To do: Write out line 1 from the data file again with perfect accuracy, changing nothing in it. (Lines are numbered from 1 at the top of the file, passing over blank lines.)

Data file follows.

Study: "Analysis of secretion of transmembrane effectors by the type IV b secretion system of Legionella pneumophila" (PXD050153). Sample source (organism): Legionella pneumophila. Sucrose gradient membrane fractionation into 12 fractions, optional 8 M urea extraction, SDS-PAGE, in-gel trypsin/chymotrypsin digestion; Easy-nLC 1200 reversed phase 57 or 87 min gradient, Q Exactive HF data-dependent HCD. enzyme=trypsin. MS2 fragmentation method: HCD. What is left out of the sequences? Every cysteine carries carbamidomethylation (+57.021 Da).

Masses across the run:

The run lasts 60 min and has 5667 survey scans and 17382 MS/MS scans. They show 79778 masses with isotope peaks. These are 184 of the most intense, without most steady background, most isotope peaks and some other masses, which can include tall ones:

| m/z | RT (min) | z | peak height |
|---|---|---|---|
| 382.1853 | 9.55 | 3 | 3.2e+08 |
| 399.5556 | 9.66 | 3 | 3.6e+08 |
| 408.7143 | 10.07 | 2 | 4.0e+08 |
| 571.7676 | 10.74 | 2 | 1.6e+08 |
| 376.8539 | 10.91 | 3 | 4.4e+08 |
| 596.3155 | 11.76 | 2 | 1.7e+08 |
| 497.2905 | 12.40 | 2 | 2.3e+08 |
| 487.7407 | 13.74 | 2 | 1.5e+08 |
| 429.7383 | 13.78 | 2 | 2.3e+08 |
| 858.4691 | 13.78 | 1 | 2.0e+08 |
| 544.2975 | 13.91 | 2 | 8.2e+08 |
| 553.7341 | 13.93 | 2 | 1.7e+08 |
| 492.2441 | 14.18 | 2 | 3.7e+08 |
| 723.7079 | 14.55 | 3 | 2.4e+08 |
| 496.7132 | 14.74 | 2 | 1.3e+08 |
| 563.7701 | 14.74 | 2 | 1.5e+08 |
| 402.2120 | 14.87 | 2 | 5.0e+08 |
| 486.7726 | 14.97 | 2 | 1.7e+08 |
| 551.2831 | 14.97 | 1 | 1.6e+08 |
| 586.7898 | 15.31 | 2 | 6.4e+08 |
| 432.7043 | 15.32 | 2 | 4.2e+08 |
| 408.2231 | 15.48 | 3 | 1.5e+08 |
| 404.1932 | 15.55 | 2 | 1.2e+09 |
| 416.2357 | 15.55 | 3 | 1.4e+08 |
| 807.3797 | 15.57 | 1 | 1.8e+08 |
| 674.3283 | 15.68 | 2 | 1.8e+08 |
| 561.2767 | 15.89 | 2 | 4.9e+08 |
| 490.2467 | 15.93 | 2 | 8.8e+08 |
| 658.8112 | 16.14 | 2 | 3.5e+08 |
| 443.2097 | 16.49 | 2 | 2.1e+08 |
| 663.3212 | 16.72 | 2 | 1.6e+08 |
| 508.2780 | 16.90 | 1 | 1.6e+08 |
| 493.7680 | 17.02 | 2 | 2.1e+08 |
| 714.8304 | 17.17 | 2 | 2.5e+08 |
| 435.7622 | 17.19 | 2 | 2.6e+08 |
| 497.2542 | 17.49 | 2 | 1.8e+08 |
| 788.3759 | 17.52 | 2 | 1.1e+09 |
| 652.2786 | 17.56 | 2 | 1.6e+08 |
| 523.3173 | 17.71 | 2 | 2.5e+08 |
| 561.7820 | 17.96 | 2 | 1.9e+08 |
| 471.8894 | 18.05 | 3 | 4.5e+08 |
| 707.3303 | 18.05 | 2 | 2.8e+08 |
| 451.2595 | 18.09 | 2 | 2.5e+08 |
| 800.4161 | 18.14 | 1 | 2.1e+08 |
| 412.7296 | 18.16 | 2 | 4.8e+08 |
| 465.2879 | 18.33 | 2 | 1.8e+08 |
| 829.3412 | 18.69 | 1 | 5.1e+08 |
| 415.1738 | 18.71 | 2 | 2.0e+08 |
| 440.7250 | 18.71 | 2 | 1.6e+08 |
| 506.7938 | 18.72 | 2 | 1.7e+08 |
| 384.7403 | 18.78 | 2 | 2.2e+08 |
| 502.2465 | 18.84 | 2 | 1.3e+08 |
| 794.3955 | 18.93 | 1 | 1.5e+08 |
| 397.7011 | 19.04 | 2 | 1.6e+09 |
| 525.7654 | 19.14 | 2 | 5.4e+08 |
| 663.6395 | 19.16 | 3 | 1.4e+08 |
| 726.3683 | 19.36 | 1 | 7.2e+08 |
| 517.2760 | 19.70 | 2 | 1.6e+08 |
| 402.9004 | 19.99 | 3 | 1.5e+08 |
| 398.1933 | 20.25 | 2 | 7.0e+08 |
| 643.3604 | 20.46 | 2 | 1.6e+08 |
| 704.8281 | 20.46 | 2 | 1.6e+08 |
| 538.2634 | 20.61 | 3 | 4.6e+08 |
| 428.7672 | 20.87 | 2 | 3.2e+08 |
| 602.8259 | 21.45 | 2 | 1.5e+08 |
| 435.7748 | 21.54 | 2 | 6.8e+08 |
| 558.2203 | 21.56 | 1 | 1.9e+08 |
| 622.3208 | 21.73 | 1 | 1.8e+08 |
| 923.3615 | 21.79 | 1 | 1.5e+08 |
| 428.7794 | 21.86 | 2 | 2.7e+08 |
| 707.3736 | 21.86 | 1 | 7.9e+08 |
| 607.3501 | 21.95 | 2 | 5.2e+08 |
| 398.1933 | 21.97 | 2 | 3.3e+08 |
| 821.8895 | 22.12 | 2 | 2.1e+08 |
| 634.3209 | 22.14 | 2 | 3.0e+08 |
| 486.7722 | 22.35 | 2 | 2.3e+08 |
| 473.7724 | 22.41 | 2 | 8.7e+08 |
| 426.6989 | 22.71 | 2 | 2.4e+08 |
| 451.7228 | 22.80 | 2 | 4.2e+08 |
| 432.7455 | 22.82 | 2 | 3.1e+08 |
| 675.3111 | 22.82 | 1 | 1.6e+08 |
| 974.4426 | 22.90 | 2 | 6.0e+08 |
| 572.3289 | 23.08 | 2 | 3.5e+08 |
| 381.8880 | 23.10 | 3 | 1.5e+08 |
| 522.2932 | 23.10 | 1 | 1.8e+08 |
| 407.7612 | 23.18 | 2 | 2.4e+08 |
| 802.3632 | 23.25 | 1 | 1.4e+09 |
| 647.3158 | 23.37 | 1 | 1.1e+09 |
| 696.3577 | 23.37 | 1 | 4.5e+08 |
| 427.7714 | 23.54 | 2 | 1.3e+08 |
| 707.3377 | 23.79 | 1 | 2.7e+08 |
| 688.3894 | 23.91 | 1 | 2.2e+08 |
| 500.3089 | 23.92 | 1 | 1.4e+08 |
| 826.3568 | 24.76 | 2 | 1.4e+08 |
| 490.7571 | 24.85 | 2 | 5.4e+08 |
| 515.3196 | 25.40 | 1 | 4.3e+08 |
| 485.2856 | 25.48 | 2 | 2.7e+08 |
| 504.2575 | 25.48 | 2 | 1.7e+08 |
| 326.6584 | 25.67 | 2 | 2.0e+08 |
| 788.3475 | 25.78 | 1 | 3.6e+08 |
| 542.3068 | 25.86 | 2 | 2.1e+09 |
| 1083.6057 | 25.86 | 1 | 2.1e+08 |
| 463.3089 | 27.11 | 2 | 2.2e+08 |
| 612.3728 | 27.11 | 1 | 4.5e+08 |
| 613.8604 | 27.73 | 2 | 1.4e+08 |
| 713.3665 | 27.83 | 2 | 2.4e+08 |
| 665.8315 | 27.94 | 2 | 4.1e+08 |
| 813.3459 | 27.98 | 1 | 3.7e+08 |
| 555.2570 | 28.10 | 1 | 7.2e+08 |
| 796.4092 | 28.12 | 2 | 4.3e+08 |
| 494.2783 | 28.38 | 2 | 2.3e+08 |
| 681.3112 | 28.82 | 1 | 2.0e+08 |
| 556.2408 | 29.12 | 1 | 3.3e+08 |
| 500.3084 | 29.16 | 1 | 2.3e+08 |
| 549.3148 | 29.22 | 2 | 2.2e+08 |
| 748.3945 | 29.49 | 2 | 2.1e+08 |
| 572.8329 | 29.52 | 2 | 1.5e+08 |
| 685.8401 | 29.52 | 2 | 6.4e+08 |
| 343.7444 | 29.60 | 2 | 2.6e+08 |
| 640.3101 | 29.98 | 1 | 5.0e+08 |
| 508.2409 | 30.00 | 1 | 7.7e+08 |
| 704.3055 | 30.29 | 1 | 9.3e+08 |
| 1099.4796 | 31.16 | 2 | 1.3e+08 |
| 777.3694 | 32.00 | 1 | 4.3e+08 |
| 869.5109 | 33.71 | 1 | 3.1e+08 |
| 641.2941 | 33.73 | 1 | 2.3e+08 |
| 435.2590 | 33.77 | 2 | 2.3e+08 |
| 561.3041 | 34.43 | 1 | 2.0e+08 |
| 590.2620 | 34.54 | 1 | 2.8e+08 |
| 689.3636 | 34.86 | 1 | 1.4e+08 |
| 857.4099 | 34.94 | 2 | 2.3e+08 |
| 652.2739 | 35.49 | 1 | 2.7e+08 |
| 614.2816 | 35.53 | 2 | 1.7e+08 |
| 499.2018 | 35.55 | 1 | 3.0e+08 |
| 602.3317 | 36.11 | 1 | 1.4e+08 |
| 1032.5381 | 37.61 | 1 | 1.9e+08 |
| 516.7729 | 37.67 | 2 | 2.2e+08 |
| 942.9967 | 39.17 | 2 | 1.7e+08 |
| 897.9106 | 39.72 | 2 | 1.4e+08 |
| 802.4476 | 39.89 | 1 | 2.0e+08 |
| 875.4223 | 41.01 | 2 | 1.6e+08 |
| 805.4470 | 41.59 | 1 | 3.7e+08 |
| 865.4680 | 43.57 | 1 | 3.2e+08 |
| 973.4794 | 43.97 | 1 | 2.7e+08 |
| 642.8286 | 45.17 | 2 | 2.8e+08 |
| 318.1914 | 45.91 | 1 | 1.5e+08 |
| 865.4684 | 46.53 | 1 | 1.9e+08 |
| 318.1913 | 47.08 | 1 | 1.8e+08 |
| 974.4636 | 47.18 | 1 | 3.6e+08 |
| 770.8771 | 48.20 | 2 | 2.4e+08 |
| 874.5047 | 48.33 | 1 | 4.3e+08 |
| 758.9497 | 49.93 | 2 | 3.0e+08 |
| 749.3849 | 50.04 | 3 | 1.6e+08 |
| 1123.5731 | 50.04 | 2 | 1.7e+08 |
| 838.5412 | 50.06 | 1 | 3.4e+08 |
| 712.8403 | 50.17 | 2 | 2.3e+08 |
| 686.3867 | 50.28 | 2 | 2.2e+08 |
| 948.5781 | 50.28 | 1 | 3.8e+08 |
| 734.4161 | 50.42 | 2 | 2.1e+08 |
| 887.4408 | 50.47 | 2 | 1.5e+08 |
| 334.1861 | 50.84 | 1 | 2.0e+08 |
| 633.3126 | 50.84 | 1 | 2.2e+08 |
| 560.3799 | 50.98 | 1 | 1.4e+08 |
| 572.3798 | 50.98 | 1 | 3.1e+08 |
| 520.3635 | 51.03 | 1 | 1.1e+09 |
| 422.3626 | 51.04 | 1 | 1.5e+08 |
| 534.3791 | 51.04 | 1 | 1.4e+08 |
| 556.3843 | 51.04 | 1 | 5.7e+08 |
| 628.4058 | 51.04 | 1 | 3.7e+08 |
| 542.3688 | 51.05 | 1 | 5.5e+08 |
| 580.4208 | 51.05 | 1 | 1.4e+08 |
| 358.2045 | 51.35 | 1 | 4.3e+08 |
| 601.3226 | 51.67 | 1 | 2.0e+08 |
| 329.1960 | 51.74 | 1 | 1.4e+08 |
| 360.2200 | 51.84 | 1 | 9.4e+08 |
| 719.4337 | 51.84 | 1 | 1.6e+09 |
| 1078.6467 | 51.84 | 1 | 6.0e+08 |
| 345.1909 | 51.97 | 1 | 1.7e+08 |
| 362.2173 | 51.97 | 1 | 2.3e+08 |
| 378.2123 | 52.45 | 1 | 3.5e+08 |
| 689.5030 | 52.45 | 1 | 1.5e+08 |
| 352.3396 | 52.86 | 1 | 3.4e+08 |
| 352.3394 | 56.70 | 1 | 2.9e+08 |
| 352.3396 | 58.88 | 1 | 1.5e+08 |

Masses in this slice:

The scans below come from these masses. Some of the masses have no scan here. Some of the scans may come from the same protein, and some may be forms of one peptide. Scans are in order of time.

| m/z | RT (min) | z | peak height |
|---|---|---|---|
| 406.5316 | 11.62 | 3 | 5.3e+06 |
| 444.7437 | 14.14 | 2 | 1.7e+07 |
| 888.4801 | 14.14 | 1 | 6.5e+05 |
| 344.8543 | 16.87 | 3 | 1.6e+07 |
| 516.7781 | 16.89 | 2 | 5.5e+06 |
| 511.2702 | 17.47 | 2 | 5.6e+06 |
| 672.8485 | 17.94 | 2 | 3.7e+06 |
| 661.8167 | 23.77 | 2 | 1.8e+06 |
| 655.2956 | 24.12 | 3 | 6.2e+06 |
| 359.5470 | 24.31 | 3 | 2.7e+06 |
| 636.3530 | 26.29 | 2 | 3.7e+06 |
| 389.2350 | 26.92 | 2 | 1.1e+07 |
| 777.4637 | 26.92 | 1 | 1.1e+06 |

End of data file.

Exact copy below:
Study: "Analysis of secretion of transmembrane effectors by the type IV b secretion system of Legionella pneumophila" (PXD050153). Sample source (organism): Legionella pneumophila. Sucrose gradient membrane fractionation into 12 fractions, optional 8 M urea extraction, SDS-PAGE, in-gel trypsin/chymotrypsin digestion; Easy-nLC 1200 reversed phase 57 or 87 min gradient, Q Exactive HF data-dependent HCD. enzyme=trypsin. MS2 fragmentation method: HCD. What is left out of the sequences? Every cysteine carries carbamidomethylation (+57.021 Da).